Portland is Maine’s biggest city, with a population of 67,000 people. But that doesn’t count everyone who uses the city’s services.

It’s estimated that there with all the people who come to work in the city on a daily basis, the population is more than 97,000 and the tourism industry says the city hosts 5.4 million visitors over the course a year, adding an average of 15,000 more people a day.

Tens of thousands come to Portland, and while there, they drive on the city’s roads, park on its streets, maybe throw away a sandwich wrapper or use a restroom, all while enjoying the protection of police and emergency services.

But the bill for those services is almost entirely the responsibility of the property owners of Portland and their tenants, resulting in some of the highest tax rates in Maine.

Every cent collected in sales, meals and lodging taxes collected in the city is sent to Augusta, with the hope that the Legislature will send some of it back in the form of revenue sharing.

That expectation has not always been met, resulting in cuts to school programs, even in years when state education spending increased.


It’s time that Maine joined the majority of states that allow local governments to collect a sales tax to cover their expenses. A bill which would allow municipalities to collect as much as 1 percent will be before the Legislature when it convenes next month.

The bill is sponsored by Rep. Mike Sylvester, D-Portland,

Portland is not alone. Other service center cities like Augusta, Lewiston and Bangor have to maintain infrastructure for a much larger number of people than the one that pays taxes.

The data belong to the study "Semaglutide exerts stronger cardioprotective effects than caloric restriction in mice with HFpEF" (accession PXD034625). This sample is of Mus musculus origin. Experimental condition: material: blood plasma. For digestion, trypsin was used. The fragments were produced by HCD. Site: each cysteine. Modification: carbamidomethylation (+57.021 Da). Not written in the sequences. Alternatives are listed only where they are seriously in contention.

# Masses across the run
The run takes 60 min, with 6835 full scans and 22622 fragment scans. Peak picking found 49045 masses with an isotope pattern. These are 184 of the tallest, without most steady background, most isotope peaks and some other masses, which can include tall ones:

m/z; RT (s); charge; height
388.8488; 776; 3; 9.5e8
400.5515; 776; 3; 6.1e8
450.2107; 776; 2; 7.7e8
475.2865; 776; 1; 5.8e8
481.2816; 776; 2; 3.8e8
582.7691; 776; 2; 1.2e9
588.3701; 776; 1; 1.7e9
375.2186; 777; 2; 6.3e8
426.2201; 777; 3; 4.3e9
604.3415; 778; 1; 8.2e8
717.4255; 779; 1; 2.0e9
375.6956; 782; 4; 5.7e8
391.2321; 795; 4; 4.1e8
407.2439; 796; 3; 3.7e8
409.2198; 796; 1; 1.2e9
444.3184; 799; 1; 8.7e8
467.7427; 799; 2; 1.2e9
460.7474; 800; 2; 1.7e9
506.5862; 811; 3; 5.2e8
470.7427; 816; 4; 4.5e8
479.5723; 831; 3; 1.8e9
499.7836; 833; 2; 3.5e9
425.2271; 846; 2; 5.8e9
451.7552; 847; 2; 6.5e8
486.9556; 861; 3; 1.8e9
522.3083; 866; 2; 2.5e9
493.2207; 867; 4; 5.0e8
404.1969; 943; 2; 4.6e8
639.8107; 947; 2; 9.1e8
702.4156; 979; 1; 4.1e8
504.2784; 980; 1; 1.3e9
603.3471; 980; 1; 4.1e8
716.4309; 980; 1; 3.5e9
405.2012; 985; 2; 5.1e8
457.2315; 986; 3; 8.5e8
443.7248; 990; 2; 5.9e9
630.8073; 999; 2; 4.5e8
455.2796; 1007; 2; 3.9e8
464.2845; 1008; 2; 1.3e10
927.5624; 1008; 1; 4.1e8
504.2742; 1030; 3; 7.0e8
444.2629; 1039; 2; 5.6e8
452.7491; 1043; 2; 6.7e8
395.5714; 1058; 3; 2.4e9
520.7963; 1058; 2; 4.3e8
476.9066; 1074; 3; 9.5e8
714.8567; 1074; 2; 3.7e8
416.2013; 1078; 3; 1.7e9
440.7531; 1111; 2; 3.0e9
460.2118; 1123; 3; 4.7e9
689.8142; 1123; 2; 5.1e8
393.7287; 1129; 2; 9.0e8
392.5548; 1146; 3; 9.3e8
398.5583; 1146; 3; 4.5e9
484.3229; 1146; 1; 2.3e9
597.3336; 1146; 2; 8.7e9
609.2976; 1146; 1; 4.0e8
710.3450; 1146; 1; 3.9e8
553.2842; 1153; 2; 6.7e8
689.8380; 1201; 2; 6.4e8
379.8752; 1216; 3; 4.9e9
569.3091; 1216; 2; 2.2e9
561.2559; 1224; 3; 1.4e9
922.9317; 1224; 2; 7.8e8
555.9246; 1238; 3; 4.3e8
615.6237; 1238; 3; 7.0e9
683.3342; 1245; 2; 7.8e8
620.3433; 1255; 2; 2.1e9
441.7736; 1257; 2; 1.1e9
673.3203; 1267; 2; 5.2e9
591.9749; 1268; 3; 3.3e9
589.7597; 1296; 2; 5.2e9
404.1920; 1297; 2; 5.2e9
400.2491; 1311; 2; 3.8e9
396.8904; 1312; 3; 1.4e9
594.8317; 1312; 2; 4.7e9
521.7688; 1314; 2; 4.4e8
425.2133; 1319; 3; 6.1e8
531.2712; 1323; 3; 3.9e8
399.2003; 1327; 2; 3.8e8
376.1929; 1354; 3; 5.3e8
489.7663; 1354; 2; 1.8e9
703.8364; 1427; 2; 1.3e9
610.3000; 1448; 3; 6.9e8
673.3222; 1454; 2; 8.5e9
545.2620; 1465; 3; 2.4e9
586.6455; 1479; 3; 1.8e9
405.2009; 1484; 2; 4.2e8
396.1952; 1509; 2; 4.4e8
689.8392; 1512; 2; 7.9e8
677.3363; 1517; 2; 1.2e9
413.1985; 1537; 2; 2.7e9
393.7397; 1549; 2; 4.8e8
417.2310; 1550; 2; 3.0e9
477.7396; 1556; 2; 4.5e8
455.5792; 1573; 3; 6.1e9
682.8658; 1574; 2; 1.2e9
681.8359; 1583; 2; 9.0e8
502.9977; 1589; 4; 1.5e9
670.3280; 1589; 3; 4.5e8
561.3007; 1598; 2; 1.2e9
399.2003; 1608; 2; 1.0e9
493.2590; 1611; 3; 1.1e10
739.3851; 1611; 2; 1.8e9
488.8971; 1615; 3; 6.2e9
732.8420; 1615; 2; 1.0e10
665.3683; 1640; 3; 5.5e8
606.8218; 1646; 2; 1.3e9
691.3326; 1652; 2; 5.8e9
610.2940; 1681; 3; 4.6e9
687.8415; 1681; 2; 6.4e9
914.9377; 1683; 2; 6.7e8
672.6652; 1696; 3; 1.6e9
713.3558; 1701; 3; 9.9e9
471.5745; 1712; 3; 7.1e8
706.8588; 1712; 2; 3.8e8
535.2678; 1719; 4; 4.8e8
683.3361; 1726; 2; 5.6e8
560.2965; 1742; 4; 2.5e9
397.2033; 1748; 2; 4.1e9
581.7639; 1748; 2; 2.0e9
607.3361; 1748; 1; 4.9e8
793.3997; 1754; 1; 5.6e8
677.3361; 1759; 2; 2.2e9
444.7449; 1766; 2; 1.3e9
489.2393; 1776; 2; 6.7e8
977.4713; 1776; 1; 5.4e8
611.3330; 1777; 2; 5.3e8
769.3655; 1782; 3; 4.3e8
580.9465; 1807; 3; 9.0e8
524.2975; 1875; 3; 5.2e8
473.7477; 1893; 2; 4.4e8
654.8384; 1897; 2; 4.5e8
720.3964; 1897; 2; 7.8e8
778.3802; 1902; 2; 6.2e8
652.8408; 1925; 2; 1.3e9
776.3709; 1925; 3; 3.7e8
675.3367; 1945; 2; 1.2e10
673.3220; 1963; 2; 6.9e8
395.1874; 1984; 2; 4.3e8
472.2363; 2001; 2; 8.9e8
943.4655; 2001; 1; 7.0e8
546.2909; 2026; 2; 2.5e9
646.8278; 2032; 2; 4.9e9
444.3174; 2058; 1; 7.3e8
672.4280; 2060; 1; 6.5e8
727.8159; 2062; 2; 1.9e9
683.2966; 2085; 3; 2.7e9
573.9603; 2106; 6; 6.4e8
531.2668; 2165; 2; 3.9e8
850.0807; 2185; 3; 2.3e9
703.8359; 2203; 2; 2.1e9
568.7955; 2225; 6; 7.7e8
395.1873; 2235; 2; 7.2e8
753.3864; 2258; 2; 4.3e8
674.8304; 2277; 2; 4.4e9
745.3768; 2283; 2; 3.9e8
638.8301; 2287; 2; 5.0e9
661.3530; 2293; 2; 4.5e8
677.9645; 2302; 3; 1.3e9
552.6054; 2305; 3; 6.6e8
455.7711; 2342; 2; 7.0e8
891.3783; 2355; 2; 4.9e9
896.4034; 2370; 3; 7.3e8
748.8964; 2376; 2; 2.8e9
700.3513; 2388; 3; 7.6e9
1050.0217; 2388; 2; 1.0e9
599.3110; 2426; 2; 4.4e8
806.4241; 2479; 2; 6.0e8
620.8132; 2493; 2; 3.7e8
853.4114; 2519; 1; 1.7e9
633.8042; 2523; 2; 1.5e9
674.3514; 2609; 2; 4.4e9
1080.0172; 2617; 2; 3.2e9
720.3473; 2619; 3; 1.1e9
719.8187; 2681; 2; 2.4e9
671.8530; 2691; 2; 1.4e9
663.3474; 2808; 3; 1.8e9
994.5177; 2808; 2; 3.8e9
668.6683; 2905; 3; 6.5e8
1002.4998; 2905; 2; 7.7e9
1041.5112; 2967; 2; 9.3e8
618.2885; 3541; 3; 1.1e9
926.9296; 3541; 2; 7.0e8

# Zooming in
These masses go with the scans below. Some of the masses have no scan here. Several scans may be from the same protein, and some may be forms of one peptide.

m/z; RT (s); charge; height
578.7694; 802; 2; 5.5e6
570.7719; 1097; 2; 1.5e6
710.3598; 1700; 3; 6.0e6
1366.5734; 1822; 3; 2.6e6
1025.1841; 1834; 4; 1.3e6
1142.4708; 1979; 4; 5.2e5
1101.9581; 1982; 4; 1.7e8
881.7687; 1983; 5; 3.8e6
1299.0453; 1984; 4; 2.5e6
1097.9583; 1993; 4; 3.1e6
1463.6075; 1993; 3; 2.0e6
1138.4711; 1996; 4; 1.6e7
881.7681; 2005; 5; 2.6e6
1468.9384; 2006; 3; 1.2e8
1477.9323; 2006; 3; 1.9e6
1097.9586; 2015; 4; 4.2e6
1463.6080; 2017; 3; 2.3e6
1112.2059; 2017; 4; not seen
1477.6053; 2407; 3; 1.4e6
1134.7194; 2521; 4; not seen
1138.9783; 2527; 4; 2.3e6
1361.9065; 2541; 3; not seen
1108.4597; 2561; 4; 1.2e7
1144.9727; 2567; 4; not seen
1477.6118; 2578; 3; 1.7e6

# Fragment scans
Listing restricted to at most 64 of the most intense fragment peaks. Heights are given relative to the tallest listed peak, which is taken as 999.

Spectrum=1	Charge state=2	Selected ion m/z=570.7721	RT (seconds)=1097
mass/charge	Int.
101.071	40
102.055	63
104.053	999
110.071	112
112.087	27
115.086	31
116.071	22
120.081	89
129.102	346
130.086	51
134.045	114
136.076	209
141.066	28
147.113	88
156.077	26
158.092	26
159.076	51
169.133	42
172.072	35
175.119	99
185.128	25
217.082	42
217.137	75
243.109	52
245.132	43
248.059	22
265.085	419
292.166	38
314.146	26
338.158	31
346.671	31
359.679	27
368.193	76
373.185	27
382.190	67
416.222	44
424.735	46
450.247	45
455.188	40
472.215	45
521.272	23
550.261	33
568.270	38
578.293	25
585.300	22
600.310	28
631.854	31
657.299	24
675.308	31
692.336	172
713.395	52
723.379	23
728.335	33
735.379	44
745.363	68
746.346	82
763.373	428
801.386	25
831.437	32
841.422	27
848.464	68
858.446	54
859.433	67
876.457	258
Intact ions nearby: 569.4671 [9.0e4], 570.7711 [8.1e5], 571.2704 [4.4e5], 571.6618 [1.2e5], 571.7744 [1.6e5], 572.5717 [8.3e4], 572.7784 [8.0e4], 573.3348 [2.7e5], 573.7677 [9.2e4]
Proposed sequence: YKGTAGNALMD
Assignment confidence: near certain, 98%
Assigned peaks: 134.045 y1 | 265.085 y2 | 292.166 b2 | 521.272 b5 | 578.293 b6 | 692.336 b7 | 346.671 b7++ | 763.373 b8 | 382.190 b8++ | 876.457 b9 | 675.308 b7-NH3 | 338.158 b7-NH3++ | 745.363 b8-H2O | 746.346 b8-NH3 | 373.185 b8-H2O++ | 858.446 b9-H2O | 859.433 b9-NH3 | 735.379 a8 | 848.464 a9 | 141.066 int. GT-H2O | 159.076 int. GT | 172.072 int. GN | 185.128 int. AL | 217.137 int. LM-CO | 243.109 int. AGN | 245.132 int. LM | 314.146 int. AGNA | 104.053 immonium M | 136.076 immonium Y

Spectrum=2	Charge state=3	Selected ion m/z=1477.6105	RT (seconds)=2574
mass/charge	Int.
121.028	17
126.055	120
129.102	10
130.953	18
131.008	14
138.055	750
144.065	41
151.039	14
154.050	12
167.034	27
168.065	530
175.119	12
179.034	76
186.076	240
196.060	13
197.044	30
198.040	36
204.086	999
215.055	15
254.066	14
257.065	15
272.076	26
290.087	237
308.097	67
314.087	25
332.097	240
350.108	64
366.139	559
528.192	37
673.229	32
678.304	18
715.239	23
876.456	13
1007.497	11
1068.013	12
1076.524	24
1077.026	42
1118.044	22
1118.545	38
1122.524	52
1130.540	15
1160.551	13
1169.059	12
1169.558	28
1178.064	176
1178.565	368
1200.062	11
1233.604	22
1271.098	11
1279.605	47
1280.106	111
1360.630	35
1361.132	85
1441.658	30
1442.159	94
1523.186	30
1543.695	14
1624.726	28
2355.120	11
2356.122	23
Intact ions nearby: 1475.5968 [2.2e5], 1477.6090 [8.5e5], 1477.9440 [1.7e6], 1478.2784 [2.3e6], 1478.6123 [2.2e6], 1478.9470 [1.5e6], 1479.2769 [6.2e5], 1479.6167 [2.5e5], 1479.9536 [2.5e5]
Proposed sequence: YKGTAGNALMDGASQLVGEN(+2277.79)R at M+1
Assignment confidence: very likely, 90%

They are likely to be hosts to churches and government buildings that are tax exempt, and the more taxable property they have on the books, the less they receive from the state in school subsidy.

A small, local sales tax is a way to bring more money to the service centers without taking anything away from outlying communities.

Unfortunately, is has also been considered a political impossibility in the State House because its unpopular with members of both parties who represent rural districts.


The argument usually gets bogged down because people who have to go to a service center to shop or do business, will end up paying the tax without getting any of the benefit. But there are ways to stop that from happening.

State residents could be eligible for a credit on their state tax return to refund locally collected sales taxes.

Sylvester’s bill would require communities that collect the tax to distribute 15 percent of what they collect to outlying communities.

For the state to thrive economically, it needs its cities to be healthy. Most states get resources to the place they are needed with a local option sales tax. Maine should too.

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